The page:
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Page:Popular Science Monthly Volume 72.djvu/573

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569
THE PROGRESS OF SCIENCE

Columbia University; W. F. Hillebrand, chemist in the U. S. Geological Survey; Wm. B. Clark, professor of geology, the Johns Hopkins University; Whitman Cross, geologist, U. S. Geological Survey; E. G. Conklin, professor of zoology, University of Pennsylvania, professor-elect of biology, Princeton University; Theobald Smith, professor of comparative pathology, Harvard Medical School; Simon Flexner, director of the laboratories of the Rockefeller Institute for Medical Research.

At Philadelphia the program was twice as long and even more diverse, as the Philosophical Society includes in its scope the historical and philological sciences. Of the forty-two papers presented, it is possible to mention only three or four. Professor C. S. Minot, of Harvard University, discussed the differentiation of the protoplasm of the cell in its relation to reproduction; Professor H. S. Jennings, of the Johns Hopkins University, described experiments on inheritance among the protozoa. Dr. C. B. Davenport, of the Cold Spring Harbor Laboratory, considered the extent to which Mendelian inheritance obtains; and Professors E. T. Reichart and A. P. Brown, of the University of Pennsylvania, showed that the crystals of oxyhemoglobin from the blood of different genera differ, and that even species can be recognized by the crystals. Dr. H. F. Osborn, president of the American Museum of Natural History, gave a lecture on the results of the Museum's explorations in the Fayfûm desert of northern Egypt, preceding a reception in the hall of the Pennsylvania Historical Society, and there was a concluding dinner with speeches by the Chinese minister and others.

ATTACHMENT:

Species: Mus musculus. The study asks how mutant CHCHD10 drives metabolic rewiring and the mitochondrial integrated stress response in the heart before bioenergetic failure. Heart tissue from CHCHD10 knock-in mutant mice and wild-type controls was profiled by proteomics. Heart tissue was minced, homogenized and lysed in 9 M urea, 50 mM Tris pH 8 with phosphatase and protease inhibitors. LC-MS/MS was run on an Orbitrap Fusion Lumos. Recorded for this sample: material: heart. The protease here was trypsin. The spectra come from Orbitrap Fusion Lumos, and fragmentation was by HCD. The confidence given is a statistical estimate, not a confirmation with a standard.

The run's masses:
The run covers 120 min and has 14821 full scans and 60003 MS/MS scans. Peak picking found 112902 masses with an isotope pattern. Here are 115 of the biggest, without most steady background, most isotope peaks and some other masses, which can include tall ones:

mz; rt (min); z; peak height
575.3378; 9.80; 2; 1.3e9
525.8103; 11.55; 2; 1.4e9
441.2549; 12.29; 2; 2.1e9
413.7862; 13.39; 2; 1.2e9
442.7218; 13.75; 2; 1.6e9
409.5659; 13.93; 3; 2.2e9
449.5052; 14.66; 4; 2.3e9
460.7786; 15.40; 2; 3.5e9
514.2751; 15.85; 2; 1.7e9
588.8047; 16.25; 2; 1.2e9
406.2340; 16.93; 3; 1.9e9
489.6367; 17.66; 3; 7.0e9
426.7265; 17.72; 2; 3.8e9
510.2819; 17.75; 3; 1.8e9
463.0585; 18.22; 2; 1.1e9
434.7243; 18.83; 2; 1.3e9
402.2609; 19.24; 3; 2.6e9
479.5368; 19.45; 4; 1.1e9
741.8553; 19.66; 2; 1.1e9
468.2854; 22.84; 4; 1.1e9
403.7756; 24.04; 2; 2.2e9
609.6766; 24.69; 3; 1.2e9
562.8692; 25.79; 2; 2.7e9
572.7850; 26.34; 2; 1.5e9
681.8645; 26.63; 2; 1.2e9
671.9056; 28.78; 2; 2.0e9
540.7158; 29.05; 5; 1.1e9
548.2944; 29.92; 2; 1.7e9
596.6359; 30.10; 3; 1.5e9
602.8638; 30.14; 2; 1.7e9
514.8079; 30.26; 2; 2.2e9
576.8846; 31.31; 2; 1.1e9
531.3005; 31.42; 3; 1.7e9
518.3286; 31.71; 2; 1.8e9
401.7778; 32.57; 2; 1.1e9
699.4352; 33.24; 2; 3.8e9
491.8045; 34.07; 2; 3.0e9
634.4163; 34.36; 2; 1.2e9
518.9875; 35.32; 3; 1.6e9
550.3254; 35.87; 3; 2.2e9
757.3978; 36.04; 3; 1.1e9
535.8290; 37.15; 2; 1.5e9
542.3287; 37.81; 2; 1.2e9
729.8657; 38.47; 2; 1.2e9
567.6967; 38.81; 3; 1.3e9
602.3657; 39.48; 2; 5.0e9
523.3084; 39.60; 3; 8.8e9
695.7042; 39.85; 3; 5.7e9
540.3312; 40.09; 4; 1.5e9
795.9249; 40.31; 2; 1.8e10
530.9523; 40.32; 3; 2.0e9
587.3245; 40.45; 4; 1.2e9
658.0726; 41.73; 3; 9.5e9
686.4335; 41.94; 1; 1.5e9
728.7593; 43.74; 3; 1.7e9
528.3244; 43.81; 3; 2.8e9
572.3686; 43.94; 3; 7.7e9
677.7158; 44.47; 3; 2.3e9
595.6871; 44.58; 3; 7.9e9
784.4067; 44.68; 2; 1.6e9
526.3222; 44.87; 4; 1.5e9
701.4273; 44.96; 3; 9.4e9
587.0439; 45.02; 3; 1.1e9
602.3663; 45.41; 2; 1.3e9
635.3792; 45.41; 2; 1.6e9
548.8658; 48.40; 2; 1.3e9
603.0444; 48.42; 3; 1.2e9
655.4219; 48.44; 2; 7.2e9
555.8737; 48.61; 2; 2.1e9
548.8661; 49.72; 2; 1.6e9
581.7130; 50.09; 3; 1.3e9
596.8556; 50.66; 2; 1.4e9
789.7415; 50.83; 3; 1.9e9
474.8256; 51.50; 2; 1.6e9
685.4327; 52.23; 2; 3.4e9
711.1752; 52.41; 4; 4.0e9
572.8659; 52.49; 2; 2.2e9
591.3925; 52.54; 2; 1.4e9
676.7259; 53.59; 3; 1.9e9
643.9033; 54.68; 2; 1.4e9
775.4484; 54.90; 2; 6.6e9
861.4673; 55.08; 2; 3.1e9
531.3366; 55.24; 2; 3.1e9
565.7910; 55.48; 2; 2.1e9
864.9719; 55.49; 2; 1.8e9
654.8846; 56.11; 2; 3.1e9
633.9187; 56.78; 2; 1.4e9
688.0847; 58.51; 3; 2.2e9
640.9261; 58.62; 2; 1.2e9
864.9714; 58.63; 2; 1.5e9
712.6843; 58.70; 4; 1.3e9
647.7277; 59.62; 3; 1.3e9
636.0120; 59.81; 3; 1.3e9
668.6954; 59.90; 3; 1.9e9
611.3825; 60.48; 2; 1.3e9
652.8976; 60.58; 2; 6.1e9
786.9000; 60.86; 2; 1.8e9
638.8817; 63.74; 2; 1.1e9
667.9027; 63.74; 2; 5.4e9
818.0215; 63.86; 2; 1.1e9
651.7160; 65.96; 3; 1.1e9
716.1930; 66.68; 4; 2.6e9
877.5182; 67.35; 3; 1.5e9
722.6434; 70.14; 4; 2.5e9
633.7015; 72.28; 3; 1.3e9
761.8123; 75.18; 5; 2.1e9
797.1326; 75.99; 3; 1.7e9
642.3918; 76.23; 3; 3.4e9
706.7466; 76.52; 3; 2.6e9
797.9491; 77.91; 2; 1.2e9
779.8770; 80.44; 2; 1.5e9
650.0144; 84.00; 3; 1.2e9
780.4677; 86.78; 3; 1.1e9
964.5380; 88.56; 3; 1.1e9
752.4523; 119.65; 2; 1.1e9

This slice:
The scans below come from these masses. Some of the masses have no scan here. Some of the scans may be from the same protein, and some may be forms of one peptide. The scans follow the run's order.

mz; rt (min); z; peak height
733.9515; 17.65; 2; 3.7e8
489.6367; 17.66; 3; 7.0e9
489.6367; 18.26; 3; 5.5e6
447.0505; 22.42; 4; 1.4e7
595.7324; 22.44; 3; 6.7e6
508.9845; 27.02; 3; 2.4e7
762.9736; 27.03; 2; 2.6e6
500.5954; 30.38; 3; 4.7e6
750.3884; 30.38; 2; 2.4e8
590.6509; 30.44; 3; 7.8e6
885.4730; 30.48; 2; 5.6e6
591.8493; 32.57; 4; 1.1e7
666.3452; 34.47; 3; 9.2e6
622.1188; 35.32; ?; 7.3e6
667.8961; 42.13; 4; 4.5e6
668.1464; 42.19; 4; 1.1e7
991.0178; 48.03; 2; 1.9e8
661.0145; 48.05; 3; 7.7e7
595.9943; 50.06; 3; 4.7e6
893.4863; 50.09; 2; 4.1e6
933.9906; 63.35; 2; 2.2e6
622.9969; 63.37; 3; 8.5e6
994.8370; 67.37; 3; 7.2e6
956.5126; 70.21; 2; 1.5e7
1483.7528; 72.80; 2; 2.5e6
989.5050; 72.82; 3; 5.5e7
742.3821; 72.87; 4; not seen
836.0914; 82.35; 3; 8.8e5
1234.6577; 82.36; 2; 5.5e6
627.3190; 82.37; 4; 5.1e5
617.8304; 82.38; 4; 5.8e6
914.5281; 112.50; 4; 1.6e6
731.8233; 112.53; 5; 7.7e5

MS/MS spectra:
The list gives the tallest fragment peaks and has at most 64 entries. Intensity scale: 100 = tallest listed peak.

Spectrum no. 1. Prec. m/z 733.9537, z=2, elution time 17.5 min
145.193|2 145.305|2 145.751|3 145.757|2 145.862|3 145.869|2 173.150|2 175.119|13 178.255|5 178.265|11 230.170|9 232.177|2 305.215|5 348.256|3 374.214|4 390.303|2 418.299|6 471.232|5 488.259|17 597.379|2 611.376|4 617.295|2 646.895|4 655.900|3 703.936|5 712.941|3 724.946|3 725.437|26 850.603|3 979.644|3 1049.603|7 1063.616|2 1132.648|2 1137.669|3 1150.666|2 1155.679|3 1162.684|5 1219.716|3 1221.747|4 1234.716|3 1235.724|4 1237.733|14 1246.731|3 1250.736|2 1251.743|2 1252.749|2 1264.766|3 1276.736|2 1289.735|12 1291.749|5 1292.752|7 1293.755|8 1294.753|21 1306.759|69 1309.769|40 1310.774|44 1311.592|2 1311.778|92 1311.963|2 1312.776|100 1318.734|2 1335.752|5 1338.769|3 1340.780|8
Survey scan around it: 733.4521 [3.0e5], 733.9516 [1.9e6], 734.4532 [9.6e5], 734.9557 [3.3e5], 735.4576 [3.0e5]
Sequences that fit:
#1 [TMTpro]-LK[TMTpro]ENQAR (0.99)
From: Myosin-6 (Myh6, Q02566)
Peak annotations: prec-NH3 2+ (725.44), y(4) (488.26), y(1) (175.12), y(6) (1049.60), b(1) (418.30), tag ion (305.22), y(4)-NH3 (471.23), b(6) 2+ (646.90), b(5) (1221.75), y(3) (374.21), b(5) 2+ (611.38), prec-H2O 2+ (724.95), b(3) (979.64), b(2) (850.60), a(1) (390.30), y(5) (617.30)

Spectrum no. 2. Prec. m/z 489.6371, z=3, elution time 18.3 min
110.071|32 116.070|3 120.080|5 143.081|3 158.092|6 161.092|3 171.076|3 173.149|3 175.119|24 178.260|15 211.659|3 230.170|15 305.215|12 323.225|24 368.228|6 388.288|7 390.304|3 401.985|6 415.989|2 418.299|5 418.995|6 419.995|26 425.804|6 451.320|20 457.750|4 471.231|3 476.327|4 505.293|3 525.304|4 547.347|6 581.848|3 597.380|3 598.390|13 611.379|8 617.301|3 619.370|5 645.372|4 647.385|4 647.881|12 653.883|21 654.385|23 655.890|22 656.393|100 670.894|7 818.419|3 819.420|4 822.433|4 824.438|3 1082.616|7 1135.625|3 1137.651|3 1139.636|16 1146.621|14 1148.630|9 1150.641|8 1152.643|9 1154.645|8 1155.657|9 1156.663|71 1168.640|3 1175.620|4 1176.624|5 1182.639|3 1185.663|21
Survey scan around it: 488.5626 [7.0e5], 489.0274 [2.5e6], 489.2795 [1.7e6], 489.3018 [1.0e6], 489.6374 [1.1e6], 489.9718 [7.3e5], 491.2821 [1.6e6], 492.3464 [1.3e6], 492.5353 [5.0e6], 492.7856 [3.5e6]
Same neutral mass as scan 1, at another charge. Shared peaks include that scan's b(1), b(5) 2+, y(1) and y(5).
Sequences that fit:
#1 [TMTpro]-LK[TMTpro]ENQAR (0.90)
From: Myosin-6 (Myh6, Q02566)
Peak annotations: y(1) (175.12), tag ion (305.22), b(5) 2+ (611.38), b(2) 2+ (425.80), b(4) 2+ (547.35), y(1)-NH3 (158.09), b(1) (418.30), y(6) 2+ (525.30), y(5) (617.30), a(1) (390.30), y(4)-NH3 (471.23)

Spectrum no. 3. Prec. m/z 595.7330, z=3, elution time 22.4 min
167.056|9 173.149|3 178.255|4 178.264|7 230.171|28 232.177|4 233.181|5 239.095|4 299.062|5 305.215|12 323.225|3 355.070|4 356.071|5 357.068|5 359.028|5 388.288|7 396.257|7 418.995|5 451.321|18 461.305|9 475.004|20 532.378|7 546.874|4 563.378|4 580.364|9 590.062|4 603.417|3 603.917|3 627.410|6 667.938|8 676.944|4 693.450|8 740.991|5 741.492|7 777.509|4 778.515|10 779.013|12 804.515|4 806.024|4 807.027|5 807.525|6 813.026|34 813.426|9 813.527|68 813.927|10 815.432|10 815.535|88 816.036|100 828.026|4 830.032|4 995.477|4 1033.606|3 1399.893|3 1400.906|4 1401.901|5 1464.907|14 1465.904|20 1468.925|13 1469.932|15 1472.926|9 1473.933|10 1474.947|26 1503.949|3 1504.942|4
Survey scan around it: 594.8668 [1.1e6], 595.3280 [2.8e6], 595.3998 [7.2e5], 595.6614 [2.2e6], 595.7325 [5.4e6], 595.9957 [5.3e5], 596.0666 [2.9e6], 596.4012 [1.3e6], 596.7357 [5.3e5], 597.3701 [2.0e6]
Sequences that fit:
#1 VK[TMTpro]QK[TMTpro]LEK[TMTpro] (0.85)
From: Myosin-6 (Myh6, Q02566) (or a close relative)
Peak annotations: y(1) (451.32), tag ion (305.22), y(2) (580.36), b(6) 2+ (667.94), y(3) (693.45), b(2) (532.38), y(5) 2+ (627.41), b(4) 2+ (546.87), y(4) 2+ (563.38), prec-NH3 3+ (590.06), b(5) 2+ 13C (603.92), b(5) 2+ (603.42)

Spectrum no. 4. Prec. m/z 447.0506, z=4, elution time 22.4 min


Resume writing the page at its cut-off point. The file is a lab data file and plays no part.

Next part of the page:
DEDICATION OF THE NEW BUILDINGS OF THE COLLEGE OF THE CITY OF NEW YORK

The beautiful and well-planned buildings of the College of the City of New York were dedicated with ceremonies adequate to the event on the fourteenth of May. As shown in the accompanying sketch, drawn by Mr. Richard Rummell, they form a group of buildings such as has rarely if ever before been dedicated at one time to academic purposes. The situation on St. Nicholas Heights equals that of Columbia University, a mile to the south, and is less likely to be marred by the encroachments of shops and apartment houses. An institution of this character, which embodies in its external impressiveness as well as in its work and aims civic duty and pride, represents the best ideals of modern civilization.

The College of the City of New York is maintained by the people of the city for the education of its young men, and is in some respects unparalleled in this country or elsewhere. Philadelphia and Baltimore have high schools of nearly college rank, and Cincinnati has a municipal university, and these four institutions represent a movement likely to become general throughout the country. The College of the City of New York, in view of what it has already accomplished and in view of the great population and wealth of the city, seems destined to take the lead in an educational advance likely to be as important for the next generation as the evolution of the state universities has been for the present generation.

 

LEWIS HENRY MORGAN

Under the auspices of the National Academy of Sciences there are published biographical memoirs of its deceased members. These documents are of value for the history of science in this country, but are not as widely circulated or as well known as they should be. Just published is a memoir of Lewis Henry Morgan by Mr. W. H. Holmes, chief of the Bureau of American Ethnology, which from several points of view is of special interest.

Morgan, who was born in Aurora,